Wednesday, 4 December 2019
Questions without Notice
My question is to the Attorney-General and Minister for Industrial Relations. Will the Attorney outline to the House how the Morrison government's resilient approach to industrial relations is tackling law-breaking, militant unions, particularly in our building and construction sector? Is the minister aware of any alternative approaches?
I thank the member for Goldstein for his question. It is the case that the government today reintroduced the ensuring integrity bill, which seeks to place higher and more reasonable standards on registered organisations. The reason we did that is that, as a government, we will not stand by while a small but dangerous group of militant officials continue to break laws which are designed to protect men and women who just want to do their jobs. As a government, we will not stand by and watch the cost of vital infrastructure projects like schools, roads and hospitals increase by 30 per cent because of the militant activity of a small group of union officials.
In fact, today in this place the Labor Party tried to delay even debating the reintroduced ensuring integrity bill until July 2022. They sought to achieve a 2½-year delay before we would even talk about the issue. If we look at the current rate of offending, that would mean we'd be looking at over 400 more contraventions of industrial laws by the CFMMEU alone before, under Labor's standards, we even got to talk about the problem. And that is not even counting what will, no doubt, be the future breaches of criminal offences. Four hundred more! How many more workers do you say it's okay to be labelled 'scabs' or 'dogs', or bullied or threatened or intimidated, before we get to deal with this problem?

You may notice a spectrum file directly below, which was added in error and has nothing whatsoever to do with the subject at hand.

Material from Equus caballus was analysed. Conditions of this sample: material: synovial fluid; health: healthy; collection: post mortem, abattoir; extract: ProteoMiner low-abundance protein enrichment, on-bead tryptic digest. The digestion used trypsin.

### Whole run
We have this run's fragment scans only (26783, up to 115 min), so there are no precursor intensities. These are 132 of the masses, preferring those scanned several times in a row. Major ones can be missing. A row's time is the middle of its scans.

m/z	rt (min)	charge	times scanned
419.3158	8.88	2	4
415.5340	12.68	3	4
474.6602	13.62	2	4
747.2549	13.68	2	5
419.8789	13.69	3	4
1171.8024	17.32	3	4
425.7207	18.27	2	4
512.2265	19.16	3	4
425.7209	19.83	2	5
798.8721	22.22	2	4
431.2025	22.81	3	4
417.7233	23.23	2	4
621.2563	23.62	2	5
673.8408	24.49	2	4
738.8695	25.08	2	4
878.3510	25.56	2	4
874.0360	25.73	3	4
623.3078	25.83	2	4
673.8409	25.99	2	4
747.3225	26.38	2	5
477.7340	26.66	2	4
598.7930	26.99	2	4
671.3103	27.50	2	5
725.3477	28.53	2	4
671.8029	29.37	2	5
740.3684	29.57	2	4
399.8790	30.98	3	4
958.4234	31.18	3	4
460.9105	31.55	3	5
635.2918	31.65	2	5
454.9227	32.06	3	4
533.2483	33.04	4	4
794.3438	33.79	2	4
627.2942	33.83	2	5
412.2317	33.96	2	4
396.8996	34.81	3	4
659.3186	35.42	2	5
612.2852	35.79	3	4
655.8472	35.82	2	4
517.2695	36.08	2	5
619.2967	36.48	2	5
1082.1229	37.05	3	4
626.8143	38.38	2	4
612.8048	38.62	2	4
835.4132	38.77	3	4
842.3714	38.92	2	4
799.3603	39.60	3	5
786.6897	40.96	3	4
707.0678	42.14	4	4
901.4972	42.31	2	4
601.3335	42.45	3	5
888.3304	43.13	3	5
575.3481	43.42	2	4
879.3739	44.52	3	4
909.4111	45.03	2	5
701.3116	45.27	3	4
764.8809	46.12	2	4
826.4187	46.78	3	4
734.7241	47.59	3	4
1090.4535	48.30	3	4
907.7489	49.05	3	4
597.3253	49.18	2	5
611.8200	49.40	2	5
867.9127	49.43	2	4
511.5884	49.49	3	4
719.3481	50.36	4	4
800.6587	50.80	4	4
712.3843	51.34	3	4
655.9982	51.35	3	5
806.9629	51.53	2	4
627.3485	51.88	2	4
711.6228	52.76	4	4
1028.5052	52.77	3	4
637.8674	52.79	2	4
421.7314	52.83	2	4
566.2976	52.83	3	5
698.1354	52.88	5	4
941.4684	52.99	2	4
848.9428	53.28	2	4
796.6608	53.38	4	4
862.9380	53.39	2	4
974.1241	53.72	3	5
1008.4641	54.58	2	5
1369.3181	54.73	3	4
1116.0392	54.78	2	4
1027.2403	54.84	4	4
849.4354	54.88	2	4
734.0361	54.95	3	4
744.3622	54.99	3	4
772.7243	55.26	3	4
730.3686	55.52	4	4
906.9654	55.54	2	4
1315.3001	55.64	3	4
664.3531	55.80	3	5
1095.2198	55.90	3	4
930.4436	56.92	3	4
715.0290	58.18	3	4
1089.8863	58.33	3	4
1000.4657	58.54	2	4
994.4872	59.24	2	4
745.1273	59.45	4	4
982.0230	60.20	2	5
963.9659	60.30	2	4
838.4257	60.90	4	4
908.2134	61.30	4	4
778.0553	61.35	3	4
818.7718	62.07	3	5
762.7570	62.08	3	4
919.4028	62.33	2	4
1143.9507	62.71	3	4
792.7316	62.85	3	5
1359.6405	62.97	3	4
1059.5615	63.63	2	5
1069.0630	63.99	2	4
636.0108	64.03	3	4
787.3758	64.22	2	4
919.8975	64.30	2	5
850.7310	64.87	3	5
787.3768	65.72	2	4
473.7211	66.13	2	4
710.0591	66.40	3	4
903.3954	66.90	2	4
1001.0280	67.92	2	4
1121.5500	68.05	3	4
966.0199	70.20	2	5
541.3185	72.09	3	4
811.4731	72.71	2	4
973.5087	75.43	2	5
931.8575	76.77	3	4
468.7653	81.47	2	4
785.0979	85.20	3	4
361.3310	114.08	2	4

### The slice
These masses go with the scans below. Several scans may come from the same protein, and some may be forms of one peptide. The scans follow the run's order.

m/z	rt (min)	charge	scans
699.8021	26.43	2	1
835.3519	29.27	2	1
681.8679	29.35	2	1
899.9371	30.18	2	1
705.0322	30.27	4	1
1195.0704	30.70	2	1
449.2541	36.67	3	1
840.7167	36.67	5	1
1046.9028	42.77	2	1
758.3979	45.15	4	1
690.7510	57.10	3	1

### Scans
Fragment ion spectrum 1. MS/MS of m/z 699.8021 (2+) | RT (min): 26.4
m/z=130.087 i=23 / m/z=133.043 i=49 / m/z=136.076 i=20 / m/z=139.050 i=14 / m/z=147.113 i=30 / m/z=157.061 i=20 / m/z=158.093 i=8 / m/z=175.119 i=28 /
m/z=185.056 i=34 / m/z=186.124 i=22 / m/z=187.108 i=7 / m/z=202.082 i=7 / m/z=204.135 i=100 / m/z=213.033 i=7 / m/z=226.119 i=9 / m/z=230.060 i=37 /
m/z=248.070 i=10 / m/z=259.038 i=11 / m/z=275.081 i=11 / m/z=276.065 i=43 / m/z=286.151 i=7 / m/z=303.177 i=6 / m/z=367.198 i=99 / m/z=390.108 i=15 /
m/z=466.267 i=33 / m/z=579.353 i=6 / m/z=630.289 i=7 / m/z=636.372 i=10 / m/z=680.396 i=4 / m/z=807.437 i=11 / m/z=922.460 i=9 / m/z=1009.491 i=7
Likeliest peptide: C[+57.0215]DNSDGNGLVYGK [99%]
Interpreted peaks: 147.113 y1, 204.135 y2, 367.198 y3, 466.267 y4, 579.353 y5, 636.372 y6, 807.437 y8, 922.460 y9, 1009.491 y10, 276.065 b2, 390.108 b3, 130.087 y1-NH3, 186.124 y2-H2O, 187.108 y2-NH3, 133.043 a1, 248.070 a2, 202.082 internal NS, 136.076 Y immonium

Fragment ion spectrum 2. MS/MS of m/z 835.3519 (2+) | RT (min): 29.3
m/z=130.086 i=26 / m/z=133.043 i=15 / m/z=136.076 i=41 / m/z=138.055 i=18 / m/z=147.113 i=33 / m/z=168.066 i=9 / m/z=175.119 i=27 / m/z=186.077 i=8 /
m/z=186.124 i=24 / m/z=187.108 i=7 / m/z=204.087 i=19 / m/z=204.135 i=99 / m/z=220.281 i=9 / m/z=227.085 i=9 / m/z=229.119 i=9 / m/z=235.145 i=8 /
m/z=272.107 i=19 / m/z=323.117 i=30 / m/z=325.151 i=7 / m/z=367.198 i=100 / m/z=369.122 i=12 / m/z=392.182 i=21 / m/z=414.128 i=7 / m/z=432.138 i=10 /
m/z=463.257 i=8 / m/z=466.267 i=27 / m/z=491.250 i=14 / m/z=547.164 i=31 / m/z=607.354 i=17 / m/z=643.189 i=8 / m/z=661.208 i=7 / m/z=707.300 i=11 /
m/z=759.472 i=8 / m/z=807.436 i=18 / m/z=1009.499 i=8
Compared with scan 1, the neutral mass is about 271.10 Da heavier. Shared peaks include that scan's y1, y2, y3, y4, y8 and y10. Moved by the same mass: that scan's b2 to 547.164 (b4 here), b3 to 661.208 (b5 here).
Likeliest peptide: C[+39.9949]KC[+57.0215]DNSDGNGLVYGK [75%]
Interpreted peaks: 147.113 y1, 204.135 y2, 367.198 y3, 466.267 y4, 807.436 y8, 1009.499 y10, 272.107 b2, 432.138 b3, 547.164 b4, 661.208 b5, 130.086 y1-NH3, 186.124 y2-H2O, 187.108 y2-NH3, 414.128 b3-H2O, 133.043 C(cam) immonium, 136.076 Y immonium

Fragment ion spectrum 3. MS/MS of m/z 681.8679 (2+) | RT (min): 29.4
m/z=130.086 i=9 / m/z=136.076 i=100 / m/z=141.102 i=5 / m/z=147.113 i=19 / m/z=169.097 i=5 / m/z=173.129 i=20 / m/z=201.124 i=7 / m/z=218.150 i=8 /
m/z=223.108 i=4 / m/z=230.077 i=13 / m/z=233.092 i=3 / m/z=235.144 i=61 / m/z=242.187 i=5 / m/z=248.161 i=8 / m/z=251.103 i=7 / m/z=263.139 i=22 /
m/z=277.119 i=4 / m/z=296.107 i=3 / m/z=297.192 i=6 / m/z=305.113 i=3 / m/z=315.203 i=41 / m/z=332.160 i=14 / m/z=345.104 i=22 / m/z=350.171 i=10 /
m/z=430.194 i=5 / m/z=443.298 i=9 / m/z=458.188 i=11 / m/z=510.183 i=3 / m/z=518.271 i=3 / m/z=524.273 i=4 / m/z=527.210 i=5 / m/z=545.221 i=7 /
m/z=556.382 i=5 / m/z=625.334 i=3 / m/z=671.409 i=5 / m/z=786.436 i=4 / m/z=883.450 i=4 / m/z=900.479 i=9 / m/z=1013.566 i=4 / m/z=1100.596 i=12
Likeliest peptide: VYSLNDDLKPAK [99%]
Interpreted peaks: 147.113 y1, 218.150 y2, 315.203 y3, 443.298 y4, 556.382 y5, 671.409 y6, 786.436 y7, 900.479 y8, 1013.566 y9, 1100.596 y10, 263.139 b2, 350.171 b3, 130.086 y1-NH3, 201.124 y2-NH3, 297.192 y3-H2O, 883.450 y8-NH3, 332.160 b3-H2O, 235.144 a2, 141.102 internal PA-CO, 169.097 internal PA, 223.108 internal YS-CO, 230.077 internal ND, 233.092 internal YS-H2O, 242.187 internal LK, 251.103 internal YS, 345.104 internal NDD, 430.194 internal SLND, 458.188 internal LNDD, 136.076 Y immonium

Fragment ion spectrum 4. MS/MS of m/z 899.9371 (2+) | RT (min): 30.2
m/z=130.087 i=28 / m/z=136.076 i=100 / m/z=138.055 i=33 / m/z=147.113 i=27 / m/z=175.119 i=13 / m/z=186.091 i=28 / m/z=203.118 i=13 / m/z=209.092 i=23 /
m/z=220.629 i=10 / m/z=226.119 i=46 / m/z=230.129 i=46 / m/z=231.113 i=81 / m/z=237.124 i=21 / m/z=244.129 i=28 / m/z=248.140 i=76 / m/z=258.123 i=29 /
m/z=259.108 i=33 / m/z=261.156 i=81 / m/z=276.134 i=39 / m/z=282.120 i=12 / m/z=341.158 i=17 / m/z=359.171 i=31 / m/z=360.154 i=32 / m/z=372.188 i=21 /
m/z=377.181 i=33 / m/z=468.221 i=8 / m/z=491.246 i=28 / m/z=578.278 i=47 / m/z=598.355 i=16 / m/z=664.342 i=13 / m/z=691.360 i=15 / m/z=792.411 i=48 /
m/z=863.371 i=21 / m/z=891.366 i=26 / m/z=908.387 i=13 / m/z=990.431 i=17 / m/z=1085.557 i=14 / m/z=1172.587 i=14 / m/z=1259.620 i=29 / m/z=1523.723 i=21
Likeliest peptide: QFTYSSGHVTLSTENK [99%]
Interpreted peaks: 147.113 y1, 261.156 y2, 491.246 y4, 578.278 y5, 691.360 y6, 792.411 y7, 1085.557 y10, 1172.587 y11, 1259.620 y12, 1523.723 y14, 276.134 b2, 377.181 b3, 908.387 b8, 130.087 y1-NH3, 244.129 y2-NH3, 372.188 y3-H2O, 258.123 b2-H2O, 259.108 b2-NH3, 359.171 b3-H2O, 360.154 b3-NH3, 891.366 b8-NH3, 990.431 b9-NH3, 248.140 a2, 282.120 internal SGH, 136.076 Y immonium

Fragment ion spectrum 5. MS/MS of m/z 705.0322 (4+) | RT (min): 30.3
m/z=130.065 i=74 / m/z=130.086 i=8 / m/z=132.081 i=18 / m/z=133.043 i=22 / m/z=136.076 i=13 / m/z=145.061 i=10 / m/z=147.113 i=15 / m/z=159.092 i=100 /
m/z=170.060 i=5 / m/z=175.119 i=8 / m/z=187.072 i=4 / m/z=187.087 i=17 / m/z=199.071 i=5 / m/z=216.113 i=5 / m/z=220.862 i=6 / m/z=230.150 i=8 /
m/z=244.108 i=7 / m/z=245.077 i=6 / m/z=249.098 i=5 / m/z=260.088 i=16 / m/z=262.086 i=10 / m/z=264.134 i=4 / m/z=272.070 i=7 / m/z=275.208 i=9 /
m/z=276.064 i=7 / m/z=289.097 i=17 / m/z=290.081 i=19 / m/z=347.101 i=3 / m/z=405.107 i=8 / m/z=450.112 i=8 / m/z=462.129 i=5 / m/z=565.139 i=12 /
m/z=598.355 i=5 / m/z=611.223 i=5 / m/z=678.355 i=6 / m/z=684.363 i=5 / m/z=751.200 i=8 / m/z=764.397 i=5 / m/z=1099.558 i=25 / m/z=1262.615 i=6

If I can focus on one very important provision in this bill, and that is proposed section 226(3) of the introduced ensuring integrity bill, which would make it an offence—and prevent it from happening—where a union officer has been disqualified but simply goes on for all intents and purposes acting as a union official. At the moment there is nothing that makes that situation unlawful—that is, working as a shadow officer. And some people, I think, would be very, very pleased with not even getting to talk about that type of provision for 2½ years. The reason being that there have been many people that have come out of jail and have been welcomed back with open arms into the union movement into the position of officials—into positions working for all intents and purposes as officials. It is a very common occurrence. John Setka and Craig Johnston were the two men who organised a run through by balaclava-wearing union officials which terrorised workers, men and women, including a pregnant woman. Mr Johnston served nine months in prison, and the trade union support committee reportedly issued a statement that said, 'We will be waiting there at the gates when he comes out.' And there is no law presently available to stop that person acting as a shadow official. In fact, July 2022 would be a very convenient date for one Dave Hanna, who's been found guilty of many things—not least of which, recently, was rape—because that would allow him to serve the bulk of his non-parole period, if there's no debate until July 2022— (Time expired)